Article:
Friday, July 10, 2009

Old South Wales welcomes New South Wales

This Wednesday marked the start of an "Ashes" summer. Back in 1882, the touring Australian cricket team beat England for the first time at the famous Oval cricket ground in London. A satirical obituary published in a British newspaper lamented the death of English cricket "which died at the Oval on 29th August 1882". It concluded "the body will be cremated and the ashes taken to Australia". Ever since then, whenever England play Australia in a test match series, they play for the Ashes.

For the past few days I've gotten to work and tuned into BBC internet radio to get live coverage of the first Ashes test match of the summer (for my American readers, a cricket test match has 2 innings per side and is played over 5 days - it's a tiny bit like baseball only good - and without all the spitting). The match looks like it's going to end in a draw, but the big part for me is that it's being played at Sophia Gardens in Cardiff (the Welsh capital) - the first time that a test match has ever been held in Wales.

I tuned in this morning and Jonathan Agnew (one of the commentators on the BBC's Test Match Special) was interviewing Max Boyce - a Welsh folk singer and comedian. I have some of his cds and have seen him in concert several times. I think he's hilarious, maybe because I identify where he's coming from - steeped in the humor of the working class Welsh valleys. His work and music is part of the folklore of Welsh rugby and the communities that revolved around the old South Wales coal industry. Well he was certainly in fine form this morning and had the commentary box (and me) in stitches with his stories and antics.

I remember running the Trail Twister 60k in Bryan, Texas last year. I was going through a bit of a low point around mile 30 when a Max Boyce album came up on my ipod. Well I got so engrossed in his songs and stories I started reminiscing about everything I missed from home. Before I knew it I was at the finish line.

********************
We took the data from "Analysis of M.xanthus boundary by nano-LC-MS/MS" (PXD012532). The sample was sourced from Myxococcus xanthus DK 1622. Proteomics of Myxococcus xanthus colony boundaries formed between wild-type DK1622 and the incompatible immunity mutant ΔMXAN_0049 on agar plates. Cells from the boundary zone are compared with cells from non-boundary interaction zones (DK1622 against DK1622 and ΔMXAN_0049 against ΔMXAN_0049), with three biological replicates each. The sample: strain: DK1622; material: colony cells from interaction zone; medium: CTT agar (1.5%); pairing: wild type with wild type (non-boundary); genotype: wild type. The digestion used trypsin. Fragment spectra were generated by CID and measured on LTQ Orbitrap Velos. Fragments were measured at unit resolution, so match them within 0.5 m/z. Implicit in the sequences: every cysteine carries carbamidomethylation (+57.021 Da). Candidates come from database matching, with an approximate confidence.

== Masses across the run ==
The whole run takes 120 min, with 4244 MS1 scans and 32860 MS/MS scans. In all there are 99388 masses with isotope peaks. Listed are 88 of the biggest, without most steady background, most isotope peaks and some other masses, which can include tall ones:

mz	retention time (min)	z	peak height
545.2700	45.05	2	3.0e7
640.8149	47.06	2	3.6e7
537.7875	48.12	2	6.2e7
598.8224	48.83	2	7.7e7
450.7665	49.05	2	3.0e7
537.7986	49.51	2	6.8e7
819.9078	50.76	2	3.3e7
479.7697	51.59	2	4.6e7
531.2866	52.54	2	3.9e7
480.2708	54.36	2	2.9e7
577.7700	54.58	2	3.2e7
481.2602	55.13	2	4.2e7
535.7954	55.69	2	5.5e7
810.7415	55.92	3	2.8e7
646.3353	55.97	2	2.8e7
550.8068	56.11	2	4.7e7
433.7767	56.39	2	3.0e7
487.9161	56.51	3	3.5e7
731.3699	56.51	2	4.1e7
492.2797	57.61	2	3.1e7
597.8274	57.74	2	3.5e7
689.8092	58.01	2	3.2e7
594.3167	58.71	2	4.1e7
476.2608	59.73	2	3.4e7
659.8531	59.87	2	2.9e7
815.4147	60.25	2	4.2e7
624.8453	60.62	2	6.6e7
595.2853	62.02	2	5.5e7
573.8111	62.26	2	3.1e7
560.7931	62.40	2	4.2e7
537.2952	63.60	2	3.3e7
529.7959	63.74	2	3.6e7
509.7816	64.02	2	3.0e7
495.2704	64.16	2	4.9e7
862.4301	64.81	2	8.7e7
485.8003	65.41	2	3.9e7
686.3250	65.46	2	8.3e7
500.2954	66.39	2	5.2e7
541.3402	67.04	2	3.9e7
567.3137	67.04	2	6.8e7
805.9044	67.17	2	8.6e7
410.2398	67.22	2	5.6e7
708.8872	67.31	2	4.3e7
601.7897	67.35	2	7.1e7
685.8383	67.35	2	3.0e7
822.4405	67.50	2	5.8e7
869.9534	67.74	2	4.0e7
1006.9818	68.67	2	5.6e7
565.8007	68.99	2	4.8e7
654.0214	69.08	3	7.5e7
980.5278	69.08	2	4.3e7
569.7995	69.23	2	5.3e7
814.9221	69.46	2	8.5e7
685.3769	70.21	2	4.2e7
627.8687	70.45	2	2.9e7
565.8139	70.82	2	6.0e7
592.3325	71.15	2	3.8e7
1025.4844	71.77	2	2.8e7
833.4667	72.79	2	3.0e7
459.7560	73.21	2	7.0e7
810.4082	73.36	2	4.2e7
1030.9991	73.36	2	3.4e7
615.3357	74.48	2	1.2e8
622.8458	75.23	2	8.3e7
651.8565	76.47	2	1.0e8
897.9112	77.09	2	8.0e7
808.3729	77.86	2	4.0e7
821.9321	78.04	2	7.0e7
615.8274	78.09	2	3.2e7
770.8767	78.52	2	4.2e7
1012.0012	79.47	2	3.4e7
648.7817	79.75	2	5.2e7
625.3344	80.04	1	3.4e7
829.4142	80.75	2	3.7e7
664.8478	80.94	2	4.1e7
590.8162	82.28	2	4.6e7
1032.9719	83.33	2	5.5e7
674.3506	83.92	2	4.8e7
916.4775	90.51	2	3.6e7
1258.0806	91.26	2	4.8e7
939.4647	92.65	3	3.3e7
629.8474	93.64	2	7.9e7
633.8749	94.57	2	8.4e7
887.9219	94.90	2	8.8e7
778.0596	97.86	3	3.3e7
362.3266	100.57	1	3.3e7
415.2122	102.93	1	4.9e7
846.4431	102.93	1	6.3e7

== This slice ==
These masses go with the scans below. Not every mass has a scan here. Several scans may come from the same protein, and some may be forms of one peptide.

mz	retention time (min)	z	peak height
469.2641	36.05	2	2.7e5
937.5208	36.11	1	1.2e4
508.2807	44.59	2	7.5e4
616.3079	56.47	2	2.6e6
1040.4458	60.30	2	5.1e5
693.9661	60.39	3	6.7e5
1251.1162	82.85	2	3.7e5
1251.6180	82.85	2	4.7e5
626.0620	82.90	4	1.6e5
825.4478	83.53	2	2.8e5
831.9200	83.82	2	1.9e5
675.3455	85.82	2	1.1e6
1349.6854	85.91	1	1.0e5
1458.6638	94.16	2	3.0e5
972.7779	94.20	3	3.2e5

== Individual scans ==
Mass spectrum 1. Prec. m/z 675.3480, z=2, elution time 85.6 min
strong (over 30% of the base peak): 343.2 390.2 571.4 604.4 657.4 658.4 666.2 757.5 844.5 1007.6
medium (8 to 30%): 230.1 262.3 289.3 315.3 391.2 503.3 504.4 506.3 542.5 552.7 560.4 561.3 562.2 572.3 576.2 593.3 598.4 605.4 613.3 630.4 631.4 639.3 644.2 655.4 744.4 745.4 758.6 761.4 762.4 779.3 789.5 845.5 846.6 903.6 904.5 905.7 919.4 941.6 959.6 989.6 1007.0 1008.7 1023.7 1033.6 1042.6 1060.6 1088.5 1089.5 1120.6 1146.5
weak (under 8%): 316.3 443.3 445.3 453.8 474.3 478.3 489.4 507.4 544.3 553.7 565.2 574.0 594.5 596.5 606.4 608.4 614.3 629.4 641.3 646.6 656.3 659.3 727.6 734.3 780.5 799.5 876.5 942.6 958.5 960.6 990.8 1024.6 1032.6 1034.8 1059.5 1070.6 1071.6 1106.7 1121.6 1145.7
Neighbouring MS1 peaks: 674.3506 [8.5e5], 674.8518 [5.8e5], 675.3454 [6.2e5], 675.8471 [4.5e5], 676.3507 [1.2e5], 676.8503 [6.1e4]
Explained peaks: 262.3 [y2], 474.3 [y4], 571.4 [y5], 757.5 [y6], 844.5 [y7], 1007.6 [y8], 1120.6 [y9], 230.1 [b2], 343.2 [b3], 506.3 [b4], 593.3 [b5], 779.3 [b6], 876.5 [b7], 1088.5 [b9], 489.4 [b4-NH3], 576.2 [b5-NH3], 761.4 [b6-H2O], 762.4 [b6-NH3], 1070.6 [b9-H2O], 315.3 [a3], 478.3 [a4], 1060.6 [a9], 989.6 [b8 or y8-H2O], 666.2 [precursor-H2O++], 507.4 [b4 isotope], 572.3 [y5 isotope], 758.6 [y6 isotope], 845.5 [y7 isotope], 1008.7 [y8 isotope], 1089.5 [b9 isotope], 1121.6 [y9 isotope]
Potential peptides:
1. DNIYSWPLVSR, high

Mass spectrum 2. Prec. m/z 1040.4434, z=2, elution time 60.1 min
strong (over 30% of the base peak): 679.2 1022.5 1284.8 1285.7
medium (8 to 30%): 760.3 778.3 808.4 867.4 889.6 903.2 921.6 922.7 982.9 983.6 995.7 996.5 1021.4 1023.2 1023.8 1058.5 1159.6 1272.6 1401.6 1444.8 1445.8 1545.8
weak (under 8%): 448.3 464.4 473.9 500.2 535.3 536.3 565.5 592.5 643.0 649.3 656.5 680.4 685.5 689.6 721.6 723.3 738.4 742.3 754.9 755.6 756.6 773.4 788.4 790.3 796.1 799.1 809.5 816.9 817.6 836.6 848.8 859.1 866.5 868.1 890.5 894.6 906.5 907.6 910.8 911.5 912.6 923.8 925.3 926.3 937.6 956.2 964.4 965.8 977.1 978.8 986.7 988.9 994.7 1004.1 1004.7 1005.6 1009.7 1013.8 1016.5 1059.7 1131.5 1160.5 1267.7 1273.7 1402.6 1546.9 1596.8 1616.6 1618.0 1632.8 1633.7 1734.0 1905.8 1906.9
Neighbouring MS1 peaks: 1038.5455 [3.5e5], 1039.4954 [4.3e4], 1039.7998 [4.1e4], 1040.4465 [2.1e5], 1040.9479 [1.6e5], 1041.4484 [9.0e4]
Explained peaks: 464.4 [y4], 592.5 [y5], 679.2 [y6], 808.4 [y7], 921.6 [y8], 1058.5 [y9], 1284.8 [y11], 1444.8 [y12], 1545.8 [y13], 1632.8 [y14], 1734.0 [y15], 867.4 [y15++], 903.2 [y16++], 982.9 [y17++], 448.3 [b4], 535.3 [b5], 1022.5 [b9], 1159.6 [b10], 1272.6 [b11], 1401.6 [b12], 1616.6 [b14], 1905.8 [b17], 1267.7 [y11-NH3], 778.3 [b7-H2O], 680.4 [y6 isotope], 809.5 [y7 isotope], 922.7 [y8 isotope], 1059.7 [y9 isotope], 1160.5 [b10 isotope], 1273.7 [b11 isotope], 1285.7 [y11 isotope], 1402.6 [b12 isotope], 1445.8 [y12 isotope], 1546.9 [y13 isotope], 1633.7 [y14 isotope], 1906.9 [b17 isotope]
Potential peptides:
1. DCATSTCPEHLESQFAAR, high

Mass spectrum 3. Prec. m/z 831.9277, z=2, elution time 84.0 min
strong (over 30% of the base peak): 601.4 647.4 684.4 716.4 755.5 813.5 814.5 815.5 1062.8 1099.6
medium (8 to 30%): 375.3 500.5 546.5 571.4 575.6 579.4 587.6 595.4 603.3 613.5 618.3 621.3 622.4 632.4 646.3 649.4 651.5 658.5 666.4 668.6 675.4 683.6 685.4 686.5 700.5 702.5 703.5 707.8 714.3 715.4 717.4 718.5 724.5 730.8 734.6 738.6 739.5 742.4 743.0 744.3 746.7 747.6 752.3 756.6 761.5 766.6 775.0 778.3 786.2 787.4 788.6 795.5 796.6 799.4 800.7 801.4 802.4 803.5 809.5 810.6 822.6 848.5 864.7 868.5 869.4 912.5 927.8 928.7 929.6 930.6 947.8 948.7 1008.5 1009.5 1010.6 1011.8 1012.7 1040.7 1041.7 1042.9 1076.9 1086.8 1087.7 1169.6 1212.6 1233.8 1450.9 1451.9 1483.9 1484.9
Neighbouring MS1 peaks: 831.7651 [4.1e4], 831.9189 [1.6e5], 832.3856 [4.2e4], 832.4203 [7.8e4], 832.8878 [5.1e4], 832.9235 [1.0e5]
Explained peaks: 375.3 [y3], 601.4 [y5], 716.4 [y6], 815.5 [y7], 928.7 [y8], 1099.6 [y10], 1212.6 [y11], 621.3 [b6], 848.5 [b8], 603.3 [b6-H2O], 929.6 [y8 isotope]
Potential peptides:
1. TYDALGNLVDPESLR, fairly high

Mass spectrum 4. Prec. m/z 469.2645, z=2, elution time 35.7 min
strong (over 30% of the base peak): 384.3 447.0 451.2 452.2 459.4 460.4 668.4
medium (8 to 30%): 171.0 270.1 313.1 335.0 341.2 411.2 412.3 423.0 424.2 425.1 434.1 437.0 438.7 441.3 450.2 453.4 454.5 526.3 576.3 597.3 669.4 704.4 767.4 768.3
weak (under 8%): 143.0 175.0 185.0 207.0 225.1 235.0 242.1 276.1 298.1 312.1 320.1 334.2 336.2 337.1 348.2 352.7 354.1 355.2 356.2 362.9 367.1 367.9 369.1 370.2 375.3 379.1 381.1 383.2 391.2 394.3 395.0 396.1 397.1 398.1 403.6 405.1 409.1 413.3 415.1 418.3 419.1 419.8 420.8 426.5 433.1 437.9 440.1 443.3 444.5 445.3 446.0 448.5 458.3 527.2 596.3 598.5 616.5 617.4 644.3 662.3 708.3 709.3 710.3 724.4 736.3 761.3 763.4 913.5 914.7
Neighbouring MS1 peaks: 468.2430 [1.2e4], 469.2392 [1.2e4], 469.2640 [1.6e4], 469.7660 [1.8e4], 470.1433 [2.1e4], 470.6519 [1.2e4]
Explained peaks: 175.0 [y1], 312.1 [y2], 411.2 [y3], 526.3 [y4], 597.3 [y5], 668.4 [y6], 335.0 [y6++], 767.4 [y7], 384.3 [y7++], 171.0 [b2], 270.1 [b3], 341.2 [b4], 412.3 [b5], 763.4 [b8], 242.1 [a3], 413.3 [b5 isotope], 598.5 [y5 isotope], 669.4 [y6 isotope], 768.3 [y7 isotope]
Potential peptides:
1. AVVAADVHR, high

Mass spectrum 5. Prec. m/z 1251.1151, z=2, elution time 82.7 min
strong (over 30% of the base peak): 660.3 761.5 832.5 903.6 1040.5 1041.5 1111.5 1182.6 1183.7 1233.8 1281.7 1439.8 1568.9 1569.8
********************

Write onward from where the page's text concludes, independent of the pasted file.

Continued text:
It was kind of the same way this morning.

On top of that, I've been following the Tour de France this week. Having read Lance Armstrong's book earlier this year, I have a greater understanding of the event and it's been a good one to watch. Britain's Mark Cavendish has won a few sections and currently holds the green jersey. That along with the drama of Armstrong's comeback has made for compulsive viewing.

And finally, here's one for both Americans and Brits to celebrate. Unpopular and complaining tourists we may be, but the French are much worse!!!

PS. no sign of baby yet - we're still in a holding pattern. Not sure what I'm going to run on the weekend, but whatever it is I'll be sticking close to home. Maybe I'll have a buzz around Stratford and Scenic.

PPS. Wishing good luck to Sharpie, Moogy, Joe, and all the others currently running the Hardrock 100. Rather you than me :-)


Anonymous said...

It is not good publicity at all for Cardiff or Wales. It will only strengthen the opinion in countries far and wide that Wales is simply a region of 'England'. Cardiff's USP is that it is the capital of Wales, if people consider it simply as another small English city, why will they bother coming again. We should have our own Welsh International Cricket Team. That WOULD be superb news for the Swalec Stadium, Cardiff and Wales, and would generate a lot more income in the long run than the odd game between two foreign countries!

Mark said...

Interesting viewpoint, though I disagree. Wales will never have its own test-playing cricket team - we're just not big (or good) enough. But the more events are staged in Cardiff - be it FA cup finals or test matches - the more people are attracted to Wales. Each test match venue has its own atmosphere, and Cardiff's USP is the culture and legendary friendliness of the Welsh people.

On the evidence of the last few days, it's certainly not the cricket!!!